TOKYO — After years of preparation for the killer earthquake that would clearly one day strike, Japan found itself crippled Friday by floods, power failures, fires, shuttered airports and paralyzed transit systems from a 8.9-magnitude earthquake that struck off the Pacific coast, killing hundreds of people and setting off a massive tsunami.
In magnitude, the quake was the largest ever in Japan and the fifth-strongest on record, according to the U.S. Geological Survey.
Japan's chief Cabinet secretary Yukio Edano said that an "extremely large number of people" had been killed, the official Kyodo news agency reported.
The agency said 200 to 300 bodies were found on the beach in Sendai, a city of 1 million people on the northeast coast that was one of the hardest hit. Another 110 people had been confirmed dead as of midnight Japan time, and the toll was sure to rise significantly as the full extent of the damage was assessed.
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The earthquake struck 80 miles offshore at 2:46 p.m. Friday Japan time.
The most immediate concern was the safety of the nation's nuclear plants. Some 3,000 people living near a nuclear power plant in Fukushima prefecture, north of Tokyo, were evacuated because of a reactor cooling malfunction, but the government said that no radiation was leaking. Authorities had turned off 11 power plants, and 4 million people were reported to be without electricity.
"We ask the people of Japan to be cautious and vigilant. We are asking the people of Japan to act calmly," Prime Minister Naoto Kan said in a somber address to the nation.
Military aircraft were being dispatched to the coastline to assess the damage. Aerial footage released to Japanese television showed images that looked to be straight out of horror movies. A churning wave of sludge carrying cars, boats and trees was plowing across the low-lying farmland near the coast. The Sendai airport was partially underwater with employees taking refuge on the roof. There were more than 80 fires reported across the country, including several in large oil refineries.
Late Friday, the news service reported that a dam had broken in Fukushima prefecture, washing away homes.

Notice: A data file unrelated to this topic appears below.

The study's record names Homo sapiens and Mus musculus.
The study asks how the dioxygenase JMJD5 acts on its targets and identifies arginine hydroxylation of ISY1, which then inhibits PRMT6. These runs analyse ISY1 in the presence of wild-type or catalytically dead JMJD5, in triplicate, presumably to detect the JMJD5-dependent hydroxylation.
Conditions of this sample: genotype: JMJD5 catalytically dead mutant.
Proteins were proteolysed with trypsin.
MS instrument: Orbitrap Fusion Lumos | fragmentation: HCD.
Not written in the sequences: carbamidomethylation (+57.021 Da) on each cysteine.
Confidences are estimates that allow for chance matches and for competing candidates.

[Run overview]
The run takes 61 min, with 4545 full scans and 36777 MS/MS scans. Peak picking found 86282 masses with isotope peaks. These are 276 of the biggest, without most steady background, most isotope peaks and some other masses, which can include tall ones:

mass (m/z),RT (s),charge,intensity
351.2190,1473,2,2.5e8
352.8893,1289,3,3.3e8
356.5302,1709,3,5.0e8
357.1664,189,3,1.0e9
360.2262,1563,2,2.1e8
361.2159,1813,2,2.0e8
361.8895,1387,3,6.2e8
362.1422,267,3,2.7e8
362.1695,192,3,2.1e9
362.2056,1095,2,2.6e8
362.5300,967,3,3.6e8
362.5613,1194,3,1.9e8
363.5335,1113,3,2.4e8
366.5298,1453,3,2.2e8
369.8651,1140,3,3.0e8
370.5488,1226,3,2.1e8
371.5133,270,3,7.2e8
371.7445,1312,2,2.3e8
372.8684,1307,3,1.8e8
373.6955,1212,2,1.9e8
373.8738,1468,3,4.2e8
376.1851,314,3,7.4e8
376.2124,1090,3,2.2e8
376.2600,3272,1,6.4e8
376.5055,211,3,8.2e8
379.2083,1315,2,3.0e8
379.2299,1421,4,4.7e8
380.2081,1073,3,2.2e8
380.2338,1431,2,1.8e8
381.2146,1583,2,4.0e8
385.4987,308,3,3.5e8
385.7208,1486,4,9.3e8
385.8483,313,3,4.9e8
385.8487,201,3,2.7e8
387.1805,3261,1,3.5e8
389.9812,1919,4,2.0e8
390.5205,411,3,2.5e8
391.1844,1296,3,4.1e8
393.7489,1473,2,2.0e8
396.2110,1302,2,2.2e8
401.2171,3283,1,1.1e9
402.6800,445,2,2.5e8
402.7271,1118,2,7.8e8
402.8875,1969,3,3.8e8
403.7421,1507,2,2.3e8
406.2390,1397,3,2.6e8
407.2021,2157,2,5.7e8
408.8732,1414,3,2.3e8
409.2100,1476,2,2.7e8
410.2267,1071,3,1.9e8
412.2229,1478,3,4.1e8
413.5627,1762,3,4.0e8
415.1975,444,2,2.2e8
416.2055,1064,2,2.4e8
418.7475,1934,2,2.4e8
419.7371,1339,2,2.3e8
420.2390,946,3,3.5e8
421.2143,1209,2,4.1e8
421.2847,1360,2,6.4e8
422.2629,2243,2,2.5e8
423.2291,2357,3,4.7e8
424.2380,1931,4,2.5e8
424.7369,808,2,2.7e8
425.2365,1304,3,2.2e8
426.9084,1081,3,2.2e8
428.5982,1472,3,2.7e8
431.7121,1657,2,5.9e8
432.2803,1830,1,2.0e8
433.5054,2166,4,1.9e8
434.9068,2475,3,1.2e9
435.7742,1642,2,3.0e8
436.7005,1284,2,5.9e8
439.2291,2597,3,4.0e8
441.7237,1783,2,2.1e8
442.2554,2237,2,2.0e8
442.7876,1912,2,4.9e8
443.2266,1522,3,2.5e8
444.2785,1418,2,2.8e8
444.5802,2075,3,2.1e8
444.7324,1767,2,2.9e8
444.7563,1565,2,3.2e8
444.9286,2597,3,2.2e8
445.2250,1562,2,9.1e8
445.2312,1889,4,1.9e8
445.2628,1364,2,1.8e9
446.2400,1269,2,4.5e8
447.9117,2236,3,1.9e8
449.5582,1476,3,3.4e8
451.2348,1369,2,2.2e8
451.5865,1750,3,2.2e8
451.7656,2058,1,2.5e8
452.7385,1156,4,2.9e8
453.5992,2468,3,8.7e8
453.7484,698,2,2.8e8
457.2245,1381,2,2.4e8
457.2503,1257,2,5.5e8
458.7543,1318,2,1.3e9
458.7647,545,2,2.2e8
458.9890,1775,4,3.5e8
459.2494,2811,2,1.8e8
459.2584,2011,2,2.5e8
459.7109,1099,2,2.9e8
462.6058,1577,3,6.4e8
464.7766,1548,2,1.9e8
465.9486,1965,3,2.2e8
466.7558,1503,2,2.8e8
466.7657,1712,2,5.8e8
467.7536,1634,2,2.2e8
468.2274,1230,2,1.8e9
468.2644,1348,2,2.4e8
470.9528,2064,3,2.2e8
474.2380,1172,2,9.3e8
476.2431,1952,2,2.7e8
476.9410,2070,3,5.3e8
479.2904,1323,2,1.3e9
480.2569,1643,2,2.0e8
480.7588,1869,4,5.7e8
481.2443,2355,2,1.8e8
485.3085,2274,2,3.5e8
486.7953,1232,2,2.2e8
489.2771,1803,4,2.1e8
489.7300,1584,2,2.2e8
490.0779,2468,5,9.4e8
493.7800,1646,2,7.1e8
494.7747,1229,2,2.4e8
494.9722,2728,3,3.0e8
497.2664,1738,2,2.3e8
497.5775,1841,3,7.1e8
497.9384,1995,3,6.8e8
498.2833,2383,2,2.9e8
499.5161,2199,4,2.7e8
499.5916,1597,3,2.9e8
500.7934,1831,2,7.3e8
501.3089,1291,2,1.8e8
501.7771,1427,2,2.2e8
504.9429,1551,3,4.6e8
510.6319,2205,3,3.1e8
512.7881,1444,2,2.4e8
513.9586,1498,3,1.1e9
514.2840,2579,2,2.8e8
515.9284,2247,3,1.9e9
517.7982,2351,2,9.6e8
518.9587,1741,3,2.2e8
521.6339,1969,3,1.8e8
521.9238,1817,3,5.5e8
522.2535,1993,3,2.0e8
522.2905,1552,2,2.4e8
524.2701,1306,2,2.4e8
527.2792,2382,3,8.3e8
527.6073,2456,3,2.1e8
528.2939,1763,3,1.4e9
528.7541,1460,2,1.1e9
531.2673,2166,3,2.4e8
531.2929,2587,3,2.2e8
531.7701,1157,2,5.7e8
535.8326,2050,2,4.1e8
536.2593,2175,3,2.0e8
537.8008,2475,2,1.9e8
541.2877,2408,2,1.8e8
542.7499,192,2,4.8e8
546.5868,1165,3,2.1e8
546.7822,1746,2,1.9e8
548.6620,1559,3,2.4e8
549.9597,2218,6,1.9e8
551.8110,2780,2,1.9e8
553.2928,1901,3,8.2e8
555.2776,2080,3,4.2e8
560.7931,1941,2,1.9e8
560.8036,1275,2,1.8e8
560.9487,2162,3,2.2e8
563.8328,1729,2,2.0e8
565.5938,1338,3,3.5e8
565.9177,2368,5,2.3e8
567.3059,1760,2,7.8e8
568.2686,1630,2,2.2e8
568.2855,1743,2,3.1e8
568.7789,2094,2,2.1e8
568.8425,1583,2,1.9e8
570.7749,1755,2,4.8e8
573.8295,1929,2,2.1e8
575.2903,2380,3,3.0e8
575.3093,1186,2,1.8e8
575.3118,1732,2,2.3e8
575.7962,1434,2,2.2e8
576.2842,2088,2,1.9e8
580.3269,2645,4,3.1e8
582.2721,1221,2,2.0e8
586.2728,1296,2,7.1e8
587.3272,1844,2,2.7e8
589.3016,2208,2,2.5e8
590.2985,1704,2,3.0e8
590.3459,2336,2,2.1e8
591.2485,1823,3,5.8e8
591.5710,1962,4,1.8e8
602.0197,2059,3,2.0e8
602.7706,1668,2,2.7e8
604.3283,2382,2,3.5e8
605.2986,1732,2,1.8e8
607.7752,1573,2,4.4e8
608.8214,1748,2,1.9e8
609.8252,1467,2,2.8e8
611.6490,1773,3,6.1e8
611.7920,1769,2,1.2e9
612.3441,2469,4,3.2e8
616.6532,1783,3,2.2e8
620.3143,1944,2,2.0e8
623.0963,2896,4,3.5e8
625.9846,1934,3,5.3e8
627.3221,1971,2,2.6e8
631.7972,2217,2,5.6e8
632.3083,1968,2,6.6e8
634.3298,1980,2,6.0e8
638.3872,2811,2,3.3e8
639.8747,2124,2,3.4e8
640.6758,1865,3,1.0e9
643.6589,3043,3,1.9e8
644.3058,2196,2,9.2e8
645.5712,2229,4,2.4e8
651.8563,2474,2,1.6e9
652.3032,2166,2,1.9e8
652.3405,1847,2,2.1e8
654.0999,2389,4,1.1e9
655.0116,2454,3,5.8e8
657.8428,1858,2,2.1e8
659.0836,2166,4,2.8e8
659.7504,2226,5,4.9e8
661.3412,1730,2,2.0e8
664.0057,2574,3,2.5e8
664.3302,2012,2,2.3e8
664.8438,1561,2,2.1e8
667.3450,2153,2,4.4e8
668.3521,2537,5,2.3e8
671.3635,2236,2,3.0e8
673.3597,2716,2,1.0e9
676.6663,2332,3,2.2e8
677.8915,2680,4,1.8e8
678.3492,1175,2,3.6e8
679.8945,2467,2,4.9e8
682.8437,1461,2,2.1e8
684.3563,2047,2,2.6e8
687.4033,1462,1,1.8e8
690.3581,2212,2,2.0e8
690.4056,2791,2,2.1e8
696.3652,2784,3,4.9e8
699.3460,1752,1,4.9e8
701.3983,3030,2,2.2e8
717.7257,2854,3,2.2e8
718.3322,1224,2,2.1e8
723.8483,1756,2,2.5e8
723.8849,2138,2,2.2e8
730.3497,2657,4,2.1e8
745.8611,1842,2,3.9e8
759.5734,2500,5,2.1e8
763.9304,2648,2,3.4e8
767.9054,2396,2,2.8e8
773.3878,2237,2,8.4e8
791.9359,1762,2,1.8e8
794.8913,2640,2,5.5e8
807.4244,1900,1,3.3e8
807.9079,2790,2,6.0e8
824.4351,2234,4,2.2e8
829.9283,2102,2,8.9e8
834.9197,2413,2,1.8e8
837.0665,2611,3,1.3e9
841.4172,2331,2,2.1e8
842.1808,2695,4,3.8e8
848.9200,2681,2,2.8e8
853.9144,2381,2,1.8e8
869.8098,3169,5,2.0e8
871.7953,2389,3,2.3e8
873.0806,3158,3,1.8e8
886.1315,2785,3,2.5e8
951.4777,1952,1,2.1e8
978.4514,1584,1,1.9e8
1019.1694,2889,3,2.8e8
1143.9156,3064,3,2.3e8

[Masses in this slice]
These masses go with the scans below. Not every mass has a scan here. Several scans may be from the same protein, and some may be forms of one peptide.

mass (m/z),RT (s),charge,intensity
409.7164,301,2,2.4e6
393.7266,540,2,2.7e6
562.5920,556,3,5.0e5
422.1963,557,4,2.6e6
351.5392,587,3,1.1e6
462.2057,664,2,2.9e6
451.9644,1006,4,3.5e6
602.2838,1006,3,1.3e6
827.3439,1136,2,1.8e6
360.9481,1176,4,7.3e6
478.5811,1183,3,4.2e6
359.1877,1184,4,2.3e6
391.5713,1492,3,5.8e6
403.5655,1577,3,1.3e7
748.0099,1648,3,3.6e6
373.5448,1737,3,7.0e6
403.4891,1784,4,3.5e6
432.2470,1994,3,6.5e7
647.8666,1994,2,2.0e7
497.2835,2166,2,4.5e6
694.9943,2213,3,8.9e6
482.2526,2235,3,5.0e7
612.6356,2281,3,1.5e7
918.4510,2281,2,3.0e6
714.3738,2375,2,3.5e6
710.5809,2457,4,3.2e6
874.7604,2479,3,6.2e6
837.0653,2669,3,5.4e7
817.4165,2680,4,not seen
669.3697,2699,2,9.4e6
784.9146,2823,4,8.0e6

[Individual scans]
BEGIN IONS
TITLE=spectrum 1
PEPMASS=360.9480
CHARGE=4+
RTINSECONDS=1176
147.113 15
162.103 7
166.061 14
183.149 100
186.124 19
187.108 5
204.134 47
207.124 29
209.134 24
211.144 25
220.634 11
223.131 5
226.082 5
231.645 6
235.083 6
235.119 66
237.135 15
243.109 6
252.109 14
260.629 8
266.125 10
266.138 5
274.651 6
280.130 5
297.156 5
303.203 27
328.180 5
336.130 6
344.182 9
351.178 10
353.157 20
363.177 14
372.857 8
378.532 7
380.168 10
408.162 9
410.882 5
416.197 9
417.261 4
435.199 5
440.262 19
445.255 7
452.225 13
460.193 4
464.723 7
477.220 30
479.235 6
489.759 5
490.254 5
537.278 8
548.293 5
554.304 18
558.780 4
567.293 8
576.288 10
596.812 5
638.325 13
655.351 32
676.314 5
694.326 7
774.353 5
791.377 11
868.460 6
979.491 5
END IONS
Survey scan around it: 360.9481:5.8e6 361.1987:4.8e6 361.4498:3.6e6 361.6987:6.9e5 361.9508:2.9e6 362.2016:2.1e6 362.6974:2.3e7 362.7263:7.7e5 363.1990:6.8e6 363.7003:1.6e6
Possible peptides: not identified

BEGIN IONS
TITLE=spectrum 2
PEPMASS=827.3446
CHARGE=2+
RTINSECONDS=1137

In Tokyo, 240 miles from the epicenter, the physical damage was less severe but the psychological toll was enormous, a jolting reminder of the country's vulnerability. With subways, buses and trains closed, much of the city's work force took to the streets at night in an attempt to get home. Late into the night, the streets were still filled with people, some of them wearing white hard hats, which are given out to state employees. They also carried water and first-aid kits.
"The earthquake wasn't that destructive here in Tokyo, but even then I couldn't use my cell phone, couldn't send e-mails," said Megumi Ishii, 26, who was an hour into what she expected would be a six-hour walk home from work. "What happens if a bigger one hits Tokyo? It was really scary and unsettling."
Shinji Tanaka, 32, an IT company employee in Tokyo, said he was on the third floor of an office building when the ground shook. "I got under the desk. We followed the orders of the person who had been appointed for this sort of thing. We do drills about once a year. And we have helmets and other goods in the office."
Japan sits on the juncture of four of the Earth's tectonic plates, making it one of the most seismically active countries in the world. It has also spent more money and more time than any other country trying to prepare.
Every year on Sept. 1, the anniversary of the Tokyo earthquake of 1923 that killed more than 140,000 people, much of the population participates in quake drills. Construction standards are also exacting. But there is less that Japan can do to gird itself against tsunami waves. Despite an elaborate warning system, the waves Friday traveled too fast for residents to escape from low-lying coastal areas.
(Los Angeles Times staff writers Demick and Pierson reported from Beijing. Special correspondent Hall reported from Tokyo.)